I there learned to appreciate the value of time. In Tanzania is like dilated, and if it takes you two hours to go to school and two hours to come back home, you start learning that to do something well it may take you the whole day. And in that day you did something special. 

In Africa I learned how precious basic necessities are and how lucky we are. Drinkable water, hot water, food, medicine, a roof above our heads. In Africa it is not given for granted. 

First words I learned in Swahili were “Naomba maji ya kunywa” which means “I would like to drink some water”, because the water they drink is different from the one that is used to wash themselves. And “washing themselves” means filling a glass of water and throwing it on yourself. 


One day we were going to Arusha, in the north of Tanzania, almost on the border with Kenya. It just was to take a break while we were going towards Nairobi, where we would have taken the plane home. Eight hours into a jeep. At the end of that trip we had teeth and hair full of sand and dust, and our clothes were sweating for a heat we never felt before. When we arrived we found a restaurant where we could eat something.  We were dreaming about fresh coke, or Sprite, but when we sat down what did Sista Scola ask for? 

“Maji moto”, hot water. Yes, hot water. 

She just was too used to drink it because you need to boil it to make it drinkable. 

One day, when she had tried for the first time sparkling water she said “What is this? A medicine?”

In Tanzania like in most parts of Africa you can give a real value to joy. 

Poverty is so evident that leaves you speechless. 

There are houses with no roof, with curtains instead of doors. 

Children, the ones who go to school, have their uniforms and they wear it all day long. 

They have no clothes to change themselves. The majority of them walk and run with just one shoe. They are so used to walk barefoot that when we played football with them they hit the ball with their bare foot. 

In Tanzania I learned that playing with a ball makes you so happy you can forget something else is missing. You live of emotions given by small things. The smile of a child who receives a pencil as a present is something that can’t be explained: you have to see it. 

I learned how important it is to be thankful to people who gave you something. 

I admired the strength of the adults, the respect towards old people. Their faith in God and the energy of the communities during festivities. I learned how important it is to study and how it is the only way to improve your life, to build your future. Free. 

Let me tell you about Inyazi. 

He was 30 years old and already had 7 children when he showed up to the “village health workers” course that my father held in the villages near Singida. The course lasted 9 months and finished with an exam, and the main target was to inform people on health rules, on hygiene, turning them in “village health workers”. Inyazi was the best between all the students. After one month he went to my parents’ home and he was very embarassed.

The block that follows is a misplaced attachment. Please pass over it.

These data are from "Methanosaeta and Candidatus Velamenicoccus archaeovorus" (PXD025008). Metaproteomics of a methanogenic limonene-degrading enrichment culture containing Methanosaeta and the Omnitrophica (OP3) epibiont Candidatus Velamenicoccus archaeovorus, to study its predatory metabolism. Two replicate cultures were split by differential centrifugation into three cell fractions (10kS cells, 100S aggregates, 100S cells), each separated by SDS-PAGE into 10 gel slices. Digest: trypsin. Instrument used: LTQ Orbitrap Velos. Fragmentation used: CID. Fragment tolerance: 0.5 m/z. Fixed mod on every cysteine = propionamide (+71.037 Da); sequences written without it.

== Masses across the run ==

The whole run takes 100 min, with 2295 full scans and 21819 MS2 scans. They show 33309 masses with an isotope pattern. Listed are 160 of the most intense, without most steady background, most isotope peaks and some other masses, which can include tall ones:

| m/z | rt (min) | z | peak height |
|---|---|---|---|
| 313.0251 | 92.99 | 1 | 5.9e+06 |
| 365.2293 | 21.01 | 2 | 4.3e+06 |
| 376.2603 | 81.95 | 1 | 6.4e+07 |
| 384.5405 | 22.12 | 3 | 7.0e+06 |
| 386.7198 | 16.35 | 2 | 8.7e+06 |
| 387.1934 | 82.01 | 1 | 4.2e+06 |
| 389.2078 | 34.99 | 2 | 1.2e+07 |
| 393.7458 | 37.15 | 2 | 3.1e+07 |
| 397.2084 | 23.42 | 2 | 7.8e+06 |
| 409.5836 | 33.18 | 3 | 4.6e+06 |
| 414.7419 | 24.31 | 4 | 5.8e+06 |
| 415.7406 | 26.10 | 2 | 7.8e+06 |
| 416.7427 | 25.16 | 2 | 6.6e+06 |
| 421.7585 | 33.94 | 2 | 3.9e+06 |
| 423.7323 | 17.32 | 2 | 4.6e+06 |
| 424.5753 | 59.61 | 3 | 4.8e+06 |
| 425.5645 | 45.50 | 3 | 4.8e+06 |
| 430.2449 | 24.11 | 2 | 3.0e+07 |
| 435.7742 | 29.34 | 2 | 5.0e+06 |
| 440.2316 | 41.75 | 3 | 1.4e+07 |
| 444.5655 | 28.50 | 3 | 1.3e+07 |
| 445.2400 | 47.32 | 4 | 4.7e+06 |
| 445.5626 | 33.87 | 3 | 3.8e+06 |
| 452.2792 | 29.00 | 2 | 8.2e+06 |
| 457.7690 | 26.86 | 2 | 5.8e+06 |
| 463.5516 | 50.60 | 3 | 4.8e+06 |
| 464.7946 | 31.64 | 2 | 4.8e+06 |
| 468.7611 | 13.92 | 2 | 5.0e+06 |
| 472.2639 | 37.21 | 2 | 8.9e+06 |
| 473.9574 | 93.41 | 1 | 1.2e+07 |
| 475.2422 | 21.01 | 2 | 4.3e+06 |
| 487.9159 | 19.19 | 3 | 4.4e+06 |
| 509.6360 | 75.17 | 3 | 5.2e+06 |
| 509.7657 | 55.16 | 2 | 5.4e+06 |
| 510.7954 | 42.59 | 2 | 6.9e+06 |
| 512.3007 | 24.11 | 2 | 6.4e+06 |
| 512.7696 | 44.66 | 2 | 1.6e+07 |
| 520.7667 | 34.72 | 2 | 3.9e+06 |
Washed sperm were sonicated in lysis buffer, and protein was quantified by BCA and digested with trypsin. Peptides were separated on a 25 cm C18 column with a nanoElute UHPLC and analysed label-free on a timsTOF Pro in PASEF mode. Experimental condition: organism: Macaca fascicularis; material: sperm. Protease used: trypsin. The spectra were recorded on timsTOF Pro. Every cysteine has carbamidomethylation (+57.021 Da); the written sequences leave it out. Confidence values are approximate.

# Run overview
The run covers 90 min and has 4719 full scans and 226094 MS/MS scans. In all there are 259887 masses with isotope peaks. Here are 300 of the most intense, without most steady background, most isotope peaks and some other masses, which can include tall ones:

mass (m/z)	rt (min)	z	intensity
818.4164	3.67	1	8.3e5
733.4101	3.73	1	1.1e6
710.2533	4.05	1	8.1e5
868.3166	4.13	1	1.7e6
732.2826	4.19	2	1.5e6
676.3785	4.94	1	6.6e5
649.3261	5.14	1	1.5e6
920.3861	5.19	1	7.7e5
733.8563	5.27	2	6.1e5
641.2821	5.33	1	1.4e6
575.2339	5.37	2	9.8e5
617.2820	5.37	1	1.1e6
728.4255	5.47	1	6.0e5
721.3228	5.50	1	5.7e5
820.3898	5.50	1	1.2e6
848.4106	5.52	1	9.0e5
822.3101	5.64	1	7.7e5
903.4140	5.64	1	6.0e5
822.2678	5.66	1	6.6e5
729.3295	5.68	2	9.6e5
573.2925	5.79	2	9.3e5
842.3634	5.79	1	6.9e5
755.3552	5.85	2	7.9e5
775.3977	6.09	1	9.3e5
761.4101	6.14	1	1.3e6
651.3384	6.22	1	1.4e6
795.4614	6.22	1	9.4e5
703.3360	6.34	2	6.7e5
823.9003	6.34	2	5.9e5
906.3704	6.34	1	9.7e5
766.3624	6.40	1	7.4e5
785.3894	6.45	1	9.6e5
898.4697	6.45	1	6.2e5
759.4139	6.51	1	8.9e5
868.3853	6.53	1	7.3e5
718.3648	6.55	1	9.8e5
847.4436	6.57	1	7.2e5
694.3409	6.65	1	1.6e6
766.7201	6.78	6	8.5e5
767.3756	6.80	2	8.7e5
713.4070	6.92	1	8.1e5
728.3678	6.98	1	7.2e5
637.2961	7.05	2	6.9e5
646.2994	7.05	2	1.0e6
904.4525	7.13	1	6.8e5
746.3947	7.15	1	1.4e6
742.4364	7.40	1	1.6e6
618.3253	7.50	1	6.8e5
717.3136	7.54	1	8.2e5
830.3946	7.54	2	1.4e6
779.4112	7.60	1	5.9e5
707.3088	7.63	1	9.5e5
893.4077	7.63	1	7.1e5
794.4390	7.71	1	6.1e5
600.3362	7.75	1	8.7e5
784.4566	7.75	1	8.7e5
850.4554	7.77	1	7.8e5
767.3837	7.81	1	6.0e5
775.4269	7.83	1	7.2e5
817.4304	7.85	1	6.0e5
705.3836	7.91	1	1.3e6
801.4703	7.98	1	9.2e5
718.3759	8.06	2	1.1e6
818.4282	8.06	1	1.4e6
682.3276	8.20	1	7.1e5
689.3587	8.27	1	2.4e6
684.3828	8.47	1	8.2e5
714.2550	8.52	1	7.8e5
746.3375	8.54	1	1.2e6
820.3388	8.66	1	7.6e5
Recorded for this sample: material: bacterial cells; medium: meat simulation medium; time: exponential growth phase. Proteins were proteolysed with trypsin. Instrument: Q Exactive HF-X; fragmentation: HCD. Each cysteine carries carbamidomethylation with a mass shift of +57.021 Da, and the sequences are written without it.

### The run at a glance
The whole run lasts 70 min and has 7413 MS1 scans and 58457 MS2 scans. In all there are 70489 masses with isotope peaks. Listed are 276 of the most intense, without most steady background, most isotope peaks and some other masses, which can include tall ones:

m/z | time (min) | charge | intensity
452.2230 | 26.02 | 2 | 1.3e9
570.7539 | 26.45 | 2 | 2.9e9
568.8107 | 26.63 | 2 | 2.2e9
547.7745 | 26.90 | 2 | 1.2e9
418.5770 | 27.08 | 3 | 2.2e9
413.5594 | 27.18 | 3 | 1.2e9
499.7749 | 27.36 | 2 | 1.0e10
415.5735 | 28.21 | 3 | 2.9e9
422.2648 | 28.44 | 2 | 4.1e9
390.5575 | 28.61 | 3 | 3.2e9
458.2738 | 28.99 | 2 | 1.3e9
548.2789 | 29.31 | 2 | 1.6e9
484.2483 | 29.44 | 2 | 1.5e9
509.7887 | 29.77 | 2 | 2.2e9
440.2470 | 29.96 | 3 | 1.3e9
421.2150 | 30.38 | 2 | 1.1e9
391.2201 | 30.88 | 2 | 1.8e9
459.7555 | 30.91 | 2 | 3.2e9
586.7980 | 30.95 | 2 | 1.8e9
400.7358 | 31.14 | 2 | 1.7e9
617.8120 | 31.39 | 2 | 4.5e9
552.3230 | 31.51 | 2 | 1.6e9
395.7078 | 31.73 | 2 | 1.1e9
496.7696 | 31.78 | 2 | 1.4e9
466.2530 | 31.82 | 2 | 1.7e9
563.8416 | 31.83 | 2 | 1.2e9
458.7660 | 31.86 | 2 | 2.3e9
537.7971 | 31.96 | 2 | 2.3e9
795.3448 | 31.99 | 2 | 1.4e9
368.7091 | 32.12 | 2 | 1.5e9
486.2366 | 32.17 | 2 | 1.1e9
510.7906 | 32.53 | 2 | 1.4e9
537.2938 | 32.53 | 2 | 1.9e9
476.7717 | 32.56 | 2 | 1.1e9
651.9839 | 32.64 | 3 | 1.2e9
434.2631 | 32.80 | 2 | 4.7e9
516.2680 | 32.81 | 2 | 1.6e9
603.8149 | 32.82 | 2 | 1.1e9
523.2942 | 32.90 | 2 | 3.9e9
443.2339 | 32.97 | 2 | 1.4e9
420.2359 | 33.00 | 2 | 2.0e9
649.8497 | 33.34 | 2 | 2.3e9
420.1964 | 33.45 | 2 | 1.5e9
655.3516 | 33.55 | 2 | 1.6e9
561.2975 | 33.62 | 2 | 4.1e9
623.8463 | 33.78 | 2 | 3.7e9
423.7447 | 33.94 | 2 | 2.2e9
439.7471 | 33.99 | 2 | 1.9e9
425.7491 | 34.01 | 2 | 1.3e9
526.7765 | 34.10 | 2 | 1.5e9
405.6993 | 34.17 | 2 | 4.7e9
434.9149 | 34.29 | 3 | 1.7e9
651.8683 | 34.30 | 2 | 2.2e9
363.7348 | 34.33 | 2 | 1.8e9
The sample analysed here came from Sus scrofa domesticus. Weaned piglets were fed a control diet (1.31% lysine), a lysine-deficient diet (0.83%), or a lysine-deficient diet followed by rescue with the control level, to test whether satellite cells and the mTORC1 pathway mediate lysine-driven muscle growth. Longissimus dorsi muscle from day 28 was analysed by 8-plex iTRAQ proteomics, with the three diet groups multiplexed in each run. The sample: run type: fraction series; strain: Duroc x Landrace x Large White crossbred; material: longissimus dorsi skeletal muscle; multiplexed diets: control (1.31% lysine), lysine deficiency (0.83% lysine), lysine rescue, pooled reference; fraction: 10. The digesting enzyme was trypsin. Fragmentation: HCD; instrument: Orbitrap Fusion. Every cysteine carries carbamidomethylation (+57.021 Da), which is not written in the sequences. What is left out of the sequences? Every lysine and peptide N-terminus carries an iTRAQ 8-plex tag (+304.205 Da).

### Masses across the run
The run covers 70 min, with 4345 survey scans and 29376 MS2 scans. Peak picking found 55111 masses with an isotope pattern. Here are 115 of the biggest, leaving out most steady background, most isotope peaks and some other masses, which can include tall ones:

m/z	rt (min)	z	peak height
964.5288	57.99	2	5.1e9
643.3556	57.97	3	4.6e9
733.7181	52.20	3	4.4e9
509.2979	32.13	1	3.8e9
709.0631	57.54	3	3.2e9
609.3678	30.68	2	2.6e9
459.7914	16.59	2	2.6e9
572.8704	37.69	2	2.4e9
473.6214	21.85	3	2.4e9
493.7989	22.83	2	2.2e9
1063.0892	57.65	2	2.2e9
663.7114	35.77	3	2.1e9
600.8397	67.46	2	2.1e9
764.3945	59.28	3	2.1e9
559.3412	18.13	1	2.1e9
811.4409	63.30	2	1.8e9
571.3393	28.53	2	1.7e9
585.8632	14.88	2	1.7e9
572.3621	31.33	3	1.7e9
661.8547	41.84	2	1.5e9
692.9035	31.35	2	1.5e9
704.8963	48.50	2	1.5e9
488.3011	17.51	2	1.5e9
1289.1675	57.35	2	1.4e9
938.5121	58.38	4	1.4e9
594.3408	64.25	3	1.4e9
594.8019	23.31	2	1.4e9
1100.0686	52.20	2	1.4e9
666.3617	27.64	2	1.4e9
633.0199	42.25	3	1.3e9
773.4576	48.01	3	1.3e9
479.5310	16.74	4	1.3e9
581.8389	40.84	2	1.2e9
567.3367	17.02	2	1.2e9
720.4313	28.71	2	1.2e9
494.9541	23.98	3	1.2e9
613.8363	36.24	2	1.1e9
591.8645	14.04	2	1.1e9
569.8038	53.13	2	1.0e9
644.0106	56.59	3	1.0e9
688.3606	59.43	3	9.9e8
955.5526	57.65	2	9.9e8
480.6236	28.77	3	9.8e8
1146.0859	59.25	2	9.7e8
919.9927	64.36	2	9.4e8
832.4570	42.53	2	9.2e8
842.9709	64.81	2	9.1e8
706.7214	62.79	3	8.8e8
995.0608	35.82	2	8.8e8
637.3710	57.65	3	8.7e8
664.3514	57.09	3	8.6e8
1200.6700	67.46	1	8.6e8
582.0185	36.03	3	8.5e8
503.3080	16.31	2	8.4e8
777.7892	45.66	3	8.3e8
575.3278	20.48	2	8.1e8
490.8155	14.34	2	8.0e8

He confessed that he had falsified his brother’s fifth grade certificate, without which he would not have been admitted to the course. He didn’t have it because he never went to school.

My parents were doubly stunned. First of all for confession. Subsequently for the skills demonstrated without ever having received any type of education. So the first thing they asked was how he learned to read and write.

“One day a piece of newspaper flew from a truck. My grandfather picked it up and taught me with that. ” They were completely speechless.

During our last trip Inyazi sent his son to invite us to have lunch at his house. “You absolutely have to come, Dad has redone the roof of his house, he is very proud and wants to show it to you!”. So we went to them on a hill. He, his wife and children welcomed us with joy, offering us chicken, fruit and chapati. Inyazi told us that his children were studying a lot and well, thanks to our Italian friends who paid their studies remotely. He and his wife never stopped kissing my parents as they were so happy of having them there. To have us there.

Then, the big moment came: the new roof!

It had cost him months of sacrifices and work. I was too curious.

We went outside and showed us his work: a series of overlapping and sloping sheet metal plates that covered the whole house with red bricks. I was amazed.

When we were coming back I asked my father “Dad, all of this joy for some sheet metals?” “When your roof is made of straw, building one made of sheet metals is a beautiful thing”. 

It took some time, but I had learned another great lesson: the perception of every success or happiness is absolutely relative. In this relativity lies a profound beauty, as it teaches us to look at what we have not only with our eyes, but with the eyes of those who do not have what we have.

If I looked to my life with Inyazi’s eyes, I was like a king. Did I ever feel like I was? No. But I should have. I should have understood my fortune and being much more happy than I usually were. 

During our last trip we also brought a basket, bought thanks to some money collected with the Chieti basketball friends. We mounted it under the amazed gaze of the local children, and we played together. They were used to kick the ball, and it took a while to explain them the idea that Naismith had of throwing the ball into the iron using hands. The most comfortable were the nuns, who seemed also the most amused.

Sometimes I think if that basket is still there… 

I hope to find out personally because 2007 is too far away and I need to get back there and do something for the other half of my heart,  which is in that land red as blood and fulfilled with so much love we can’t even imagine. 

A love so huge and so true that I rarely found on this side of the Mediterranean and that makes me think of a sentence from Italo Calvino’s “Il Barone Rampante”

“If you raise a wall, pay attention to what you’re leaving outside.”

(Thanks to Marco Rao Camemi)